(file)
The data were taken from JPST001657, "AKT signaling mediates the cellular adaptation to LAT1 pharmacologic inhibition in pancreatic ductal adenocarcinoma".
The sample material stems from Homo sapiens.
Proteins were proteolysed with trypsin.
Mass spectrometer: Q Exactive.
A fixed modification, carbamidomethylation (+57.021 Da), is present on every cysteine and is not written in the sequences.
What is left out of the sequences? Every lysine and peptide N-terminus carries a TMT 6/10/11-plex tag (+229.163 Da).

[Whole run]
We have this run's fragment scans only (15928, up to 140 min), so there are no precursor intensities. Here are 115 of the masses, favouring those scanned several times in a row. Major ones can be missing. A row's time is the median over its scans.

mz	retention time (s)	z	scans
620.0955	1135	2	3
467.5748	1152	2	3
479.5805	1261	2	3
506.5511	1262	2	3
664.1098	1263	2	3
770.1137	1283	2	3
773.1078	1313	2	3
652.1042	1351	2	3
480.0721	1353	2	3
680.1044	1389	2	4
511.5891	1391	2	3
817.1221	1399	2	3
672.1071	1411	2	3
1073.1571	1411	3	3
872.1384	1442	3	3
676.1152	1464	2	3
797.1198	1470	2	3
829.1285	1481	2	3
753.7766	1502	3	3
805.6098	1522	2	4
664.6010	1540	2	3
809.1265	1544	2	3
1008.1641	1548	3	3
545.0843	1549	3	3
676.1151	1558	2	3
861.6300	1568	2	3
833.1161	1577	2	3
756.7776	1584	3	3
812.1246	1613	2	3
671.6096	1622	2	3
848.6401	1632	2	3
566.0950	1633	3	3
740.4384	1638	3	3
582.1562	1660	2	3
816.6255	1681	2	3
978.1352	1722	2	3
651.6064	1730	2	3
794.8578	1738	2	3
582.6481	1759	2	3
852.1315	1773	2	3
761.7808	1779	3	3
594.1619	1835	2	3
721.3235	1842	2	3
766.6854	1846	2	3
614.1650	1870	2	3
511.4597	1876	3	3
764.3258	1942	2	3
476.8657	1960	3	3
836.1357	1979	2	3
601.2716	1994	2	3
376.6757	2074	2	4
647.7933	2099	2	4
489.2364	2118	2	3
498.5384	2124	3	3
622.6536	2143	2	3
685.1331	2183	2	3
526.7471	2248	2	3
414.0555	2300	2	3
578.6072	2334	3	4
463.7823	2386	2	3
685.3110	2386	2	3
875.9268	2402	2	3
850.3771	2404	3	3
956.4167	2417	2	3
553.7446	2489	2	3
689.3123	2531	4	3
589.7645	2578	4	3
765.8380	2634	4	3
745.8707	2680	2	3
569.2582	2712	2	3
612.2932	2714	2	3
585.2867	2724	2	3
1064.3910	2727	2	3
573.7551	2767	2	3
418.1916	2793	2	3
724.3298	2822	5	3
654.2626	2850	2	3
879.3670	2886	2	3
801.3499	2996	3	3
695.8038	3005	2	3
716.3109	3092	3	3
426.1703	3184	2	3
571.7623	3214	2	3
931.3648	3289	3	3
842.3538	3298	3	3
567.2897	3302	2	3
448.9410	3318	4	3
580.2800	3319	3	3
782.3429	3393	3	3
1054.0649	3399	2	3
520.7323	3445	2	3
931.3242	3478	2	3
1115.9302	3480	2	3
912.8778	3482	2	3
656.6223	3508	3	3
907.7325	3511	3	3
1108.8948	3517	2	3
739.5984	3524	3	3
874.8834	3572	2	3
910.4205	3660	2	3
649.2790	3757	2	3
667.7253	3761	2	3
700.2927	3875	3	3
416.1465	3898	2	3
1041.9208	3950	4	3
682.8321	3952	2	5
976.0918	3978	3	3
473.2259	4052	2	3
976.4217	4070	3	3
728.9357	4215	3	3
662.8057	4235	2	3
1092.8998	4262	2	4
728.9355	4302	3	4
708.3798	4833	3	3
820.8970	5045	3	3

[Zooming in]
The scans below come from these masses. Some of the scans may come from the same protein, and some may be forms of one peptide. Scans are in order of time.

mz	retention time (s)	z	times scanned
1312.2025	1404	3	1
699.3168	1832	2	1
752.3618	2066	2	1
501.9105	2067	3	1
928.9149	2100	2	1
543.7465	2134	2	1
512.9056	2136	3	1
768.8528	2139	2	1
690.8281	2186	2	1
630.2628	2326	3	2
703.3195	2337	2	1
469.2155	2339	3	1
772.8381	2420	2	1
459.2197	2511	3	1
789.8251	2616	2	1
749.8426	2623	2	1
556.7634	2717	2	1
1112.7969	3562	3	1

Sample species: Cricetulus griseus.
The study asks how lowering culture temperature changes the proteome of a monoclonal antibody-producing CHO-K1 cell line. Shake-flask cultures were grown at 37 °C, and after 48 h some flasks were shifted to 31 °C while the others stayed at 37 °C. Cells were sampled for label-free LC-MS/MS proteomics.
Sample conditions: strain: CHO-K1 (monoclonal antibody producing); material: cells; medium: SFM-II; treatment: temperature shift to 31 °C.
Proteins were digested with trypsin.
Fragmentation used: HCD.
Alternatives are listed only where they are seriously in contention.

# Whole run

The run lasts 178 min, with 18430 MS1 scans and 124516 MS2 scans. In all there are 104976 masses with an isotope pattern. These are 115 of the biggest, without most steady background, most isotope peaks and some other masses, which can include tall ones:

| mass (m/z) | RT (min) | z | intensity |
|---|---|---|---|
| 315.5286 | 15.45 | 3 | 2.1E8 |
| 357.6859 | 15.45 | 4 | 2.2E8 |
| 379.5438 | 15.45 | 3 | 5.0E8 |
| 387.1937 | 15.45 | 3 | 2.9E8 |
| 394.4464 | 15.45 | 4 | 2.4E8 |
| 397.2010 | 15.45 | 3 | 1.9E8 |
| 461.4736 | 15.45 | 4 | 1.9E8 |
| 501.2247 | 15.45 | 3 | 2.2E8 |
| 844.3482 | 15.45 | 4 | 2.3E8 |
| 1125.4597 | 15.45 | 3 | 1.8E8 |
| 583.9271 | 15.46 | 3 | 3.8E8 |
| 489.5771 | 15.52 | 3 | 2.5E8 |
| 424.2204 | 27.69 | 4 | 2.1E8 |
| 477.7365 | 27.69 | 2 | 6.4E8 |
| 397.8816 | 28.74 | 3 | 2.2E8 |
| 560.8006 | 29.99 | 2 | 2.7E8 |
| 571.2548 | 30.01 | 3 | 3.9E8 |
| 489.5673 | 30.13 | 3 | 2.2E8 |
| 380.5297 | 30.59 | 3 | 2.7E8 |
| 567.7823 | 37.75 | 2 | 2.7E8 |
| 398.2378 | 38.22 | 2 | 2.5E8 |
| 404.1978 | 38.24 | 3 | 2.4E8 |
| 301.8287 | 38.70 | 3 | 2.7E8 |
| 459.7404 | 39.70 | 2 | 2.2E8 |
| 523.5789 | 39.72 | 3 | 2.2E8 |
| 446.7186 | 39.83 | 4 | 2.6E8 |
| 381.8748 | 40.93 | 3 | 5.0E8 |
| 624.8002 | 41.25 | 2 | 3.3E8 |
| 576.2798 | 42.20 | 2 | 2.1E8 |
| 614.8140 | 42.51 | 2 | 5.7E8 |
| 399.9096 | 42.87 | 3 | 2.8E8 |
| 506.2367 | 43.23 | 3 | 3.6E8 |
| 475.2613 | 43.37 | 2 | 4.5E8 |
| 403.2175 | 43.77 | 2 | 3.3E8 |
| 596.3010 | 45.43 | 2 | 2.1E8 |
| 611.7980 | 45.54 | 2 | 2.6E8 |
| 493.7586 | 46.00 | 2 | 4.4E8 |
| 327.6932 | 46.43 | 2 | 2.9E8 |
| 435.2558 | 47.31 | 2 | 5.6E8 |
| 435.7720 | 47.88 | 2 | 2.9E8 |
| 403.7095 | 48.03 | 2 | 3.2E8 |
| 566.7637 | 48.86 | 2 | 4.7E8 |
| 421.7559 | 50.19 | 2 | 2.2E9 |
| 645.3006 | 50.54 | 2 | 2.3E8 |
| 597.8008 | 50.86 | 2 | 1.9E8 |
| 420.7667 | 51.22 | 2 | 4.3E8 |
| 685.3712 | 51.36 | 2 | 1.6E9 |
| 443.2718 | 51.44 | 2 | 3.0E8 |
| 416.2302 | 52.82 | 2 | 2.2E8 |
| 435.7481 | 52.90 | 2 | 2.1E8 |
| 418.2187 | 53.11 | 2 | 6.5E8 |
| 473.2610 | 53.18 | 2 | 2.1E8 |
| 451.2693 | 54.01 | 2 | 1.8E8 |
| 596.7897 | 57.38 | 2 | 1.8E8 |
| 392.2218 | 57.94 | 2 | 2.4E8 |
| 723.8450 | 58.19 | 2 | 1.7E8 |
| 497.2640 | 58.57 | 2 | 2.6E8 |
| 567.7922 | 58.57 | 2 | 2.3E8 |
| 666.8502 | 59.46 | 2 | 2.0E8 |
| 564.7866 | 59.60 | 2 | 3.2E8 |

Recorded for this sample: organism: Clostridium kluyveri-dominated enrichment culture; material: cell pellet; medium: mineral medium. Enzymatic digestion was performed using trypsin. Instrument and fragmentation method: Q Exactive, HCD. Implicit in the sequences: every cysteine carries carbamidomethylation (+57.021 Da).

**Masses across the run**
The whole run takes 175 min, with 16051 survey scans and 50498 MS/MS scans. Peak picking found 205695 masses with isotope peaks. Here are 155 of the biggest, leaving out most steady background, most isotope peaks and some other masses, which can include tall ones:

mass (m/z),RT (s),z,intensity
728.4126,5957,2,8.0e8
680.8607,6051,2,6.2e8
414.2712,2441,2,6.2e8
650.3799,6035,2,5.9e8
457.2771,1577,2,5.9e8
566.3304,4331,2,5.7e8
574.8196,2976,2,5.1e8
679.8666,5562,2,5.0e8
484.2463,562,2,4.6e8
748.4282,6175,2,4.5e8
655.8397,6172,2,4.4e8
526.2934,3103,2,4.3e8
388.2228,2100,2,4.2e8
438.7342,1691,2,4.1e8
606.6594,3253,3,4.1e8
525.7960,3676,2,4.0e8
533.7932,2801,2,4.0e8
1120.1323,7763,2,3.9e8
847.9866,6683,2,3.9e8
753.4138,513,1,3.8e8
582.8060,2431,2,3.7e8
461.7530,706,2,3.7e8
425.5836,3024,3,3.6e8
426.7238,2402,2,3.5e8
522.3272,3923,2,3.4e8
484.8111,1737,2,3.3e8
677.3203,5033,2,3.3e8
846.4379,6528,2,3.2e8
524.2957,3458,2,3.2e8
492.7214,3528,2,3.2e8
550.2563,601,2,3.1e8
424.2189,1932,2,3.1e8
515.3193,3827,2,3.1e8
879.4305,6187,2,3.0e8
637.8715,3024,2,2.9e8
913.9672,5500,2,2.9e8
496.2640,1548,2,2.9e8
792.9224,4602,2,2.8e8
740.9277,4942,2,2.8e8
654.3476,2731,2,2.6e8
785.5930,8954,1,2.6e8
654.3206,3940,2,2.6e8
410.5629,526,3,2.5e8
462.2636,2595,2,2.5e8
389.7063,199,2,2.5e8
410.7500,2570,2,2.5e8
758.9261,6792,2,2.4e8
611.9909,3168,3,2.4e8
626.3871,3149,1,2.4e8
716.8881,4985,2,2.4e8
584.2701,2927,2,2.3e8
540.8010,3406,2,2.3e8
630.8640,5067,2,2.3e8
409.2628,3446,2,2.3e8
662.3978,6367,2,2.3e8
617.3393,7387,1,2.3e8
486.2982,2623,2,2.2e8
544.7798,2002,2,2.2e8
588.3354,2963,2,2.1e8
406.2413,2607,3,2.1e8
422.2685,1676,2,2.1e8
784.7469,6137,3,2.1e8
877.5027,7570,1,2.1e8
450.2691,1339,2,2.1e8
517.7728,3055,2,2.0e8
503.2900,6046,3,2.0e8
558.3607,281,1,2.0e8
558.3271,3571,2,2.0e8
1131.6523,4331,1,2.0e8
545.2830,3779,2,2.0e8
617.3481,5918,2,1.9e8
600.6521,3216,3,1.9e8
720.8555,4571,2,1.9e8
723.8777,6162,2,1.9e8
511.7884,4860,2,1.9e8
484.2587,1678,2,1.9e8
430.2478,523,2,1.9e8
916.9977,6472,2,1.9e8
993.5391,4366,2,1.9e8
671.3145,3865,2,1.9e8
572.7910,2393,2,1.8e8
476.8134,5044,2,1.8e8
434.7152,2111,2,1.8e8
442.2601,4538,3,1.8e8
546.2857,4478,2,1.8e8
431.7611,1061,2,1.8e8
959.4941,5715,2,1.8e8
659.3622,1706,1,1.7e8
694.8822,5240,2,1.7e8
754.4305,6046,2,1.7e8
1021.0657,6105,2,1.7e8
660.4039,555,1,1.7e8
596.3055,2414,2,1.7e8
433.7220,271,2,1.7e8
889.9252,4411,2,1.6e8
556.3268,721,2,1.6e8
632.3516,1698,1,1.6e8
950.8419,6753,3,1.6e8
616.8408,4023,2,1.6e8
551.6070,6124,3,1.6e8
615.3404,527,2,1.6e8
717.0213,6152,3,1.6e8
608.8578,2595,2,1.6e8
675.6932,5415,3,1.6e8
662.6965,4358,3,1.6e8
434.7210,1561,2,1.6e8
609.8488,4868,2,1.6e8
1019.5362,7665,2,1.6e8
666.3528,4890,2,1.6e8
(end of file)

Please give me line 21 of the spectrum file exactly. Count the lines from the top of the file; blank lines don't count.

817.1221	1399	2	3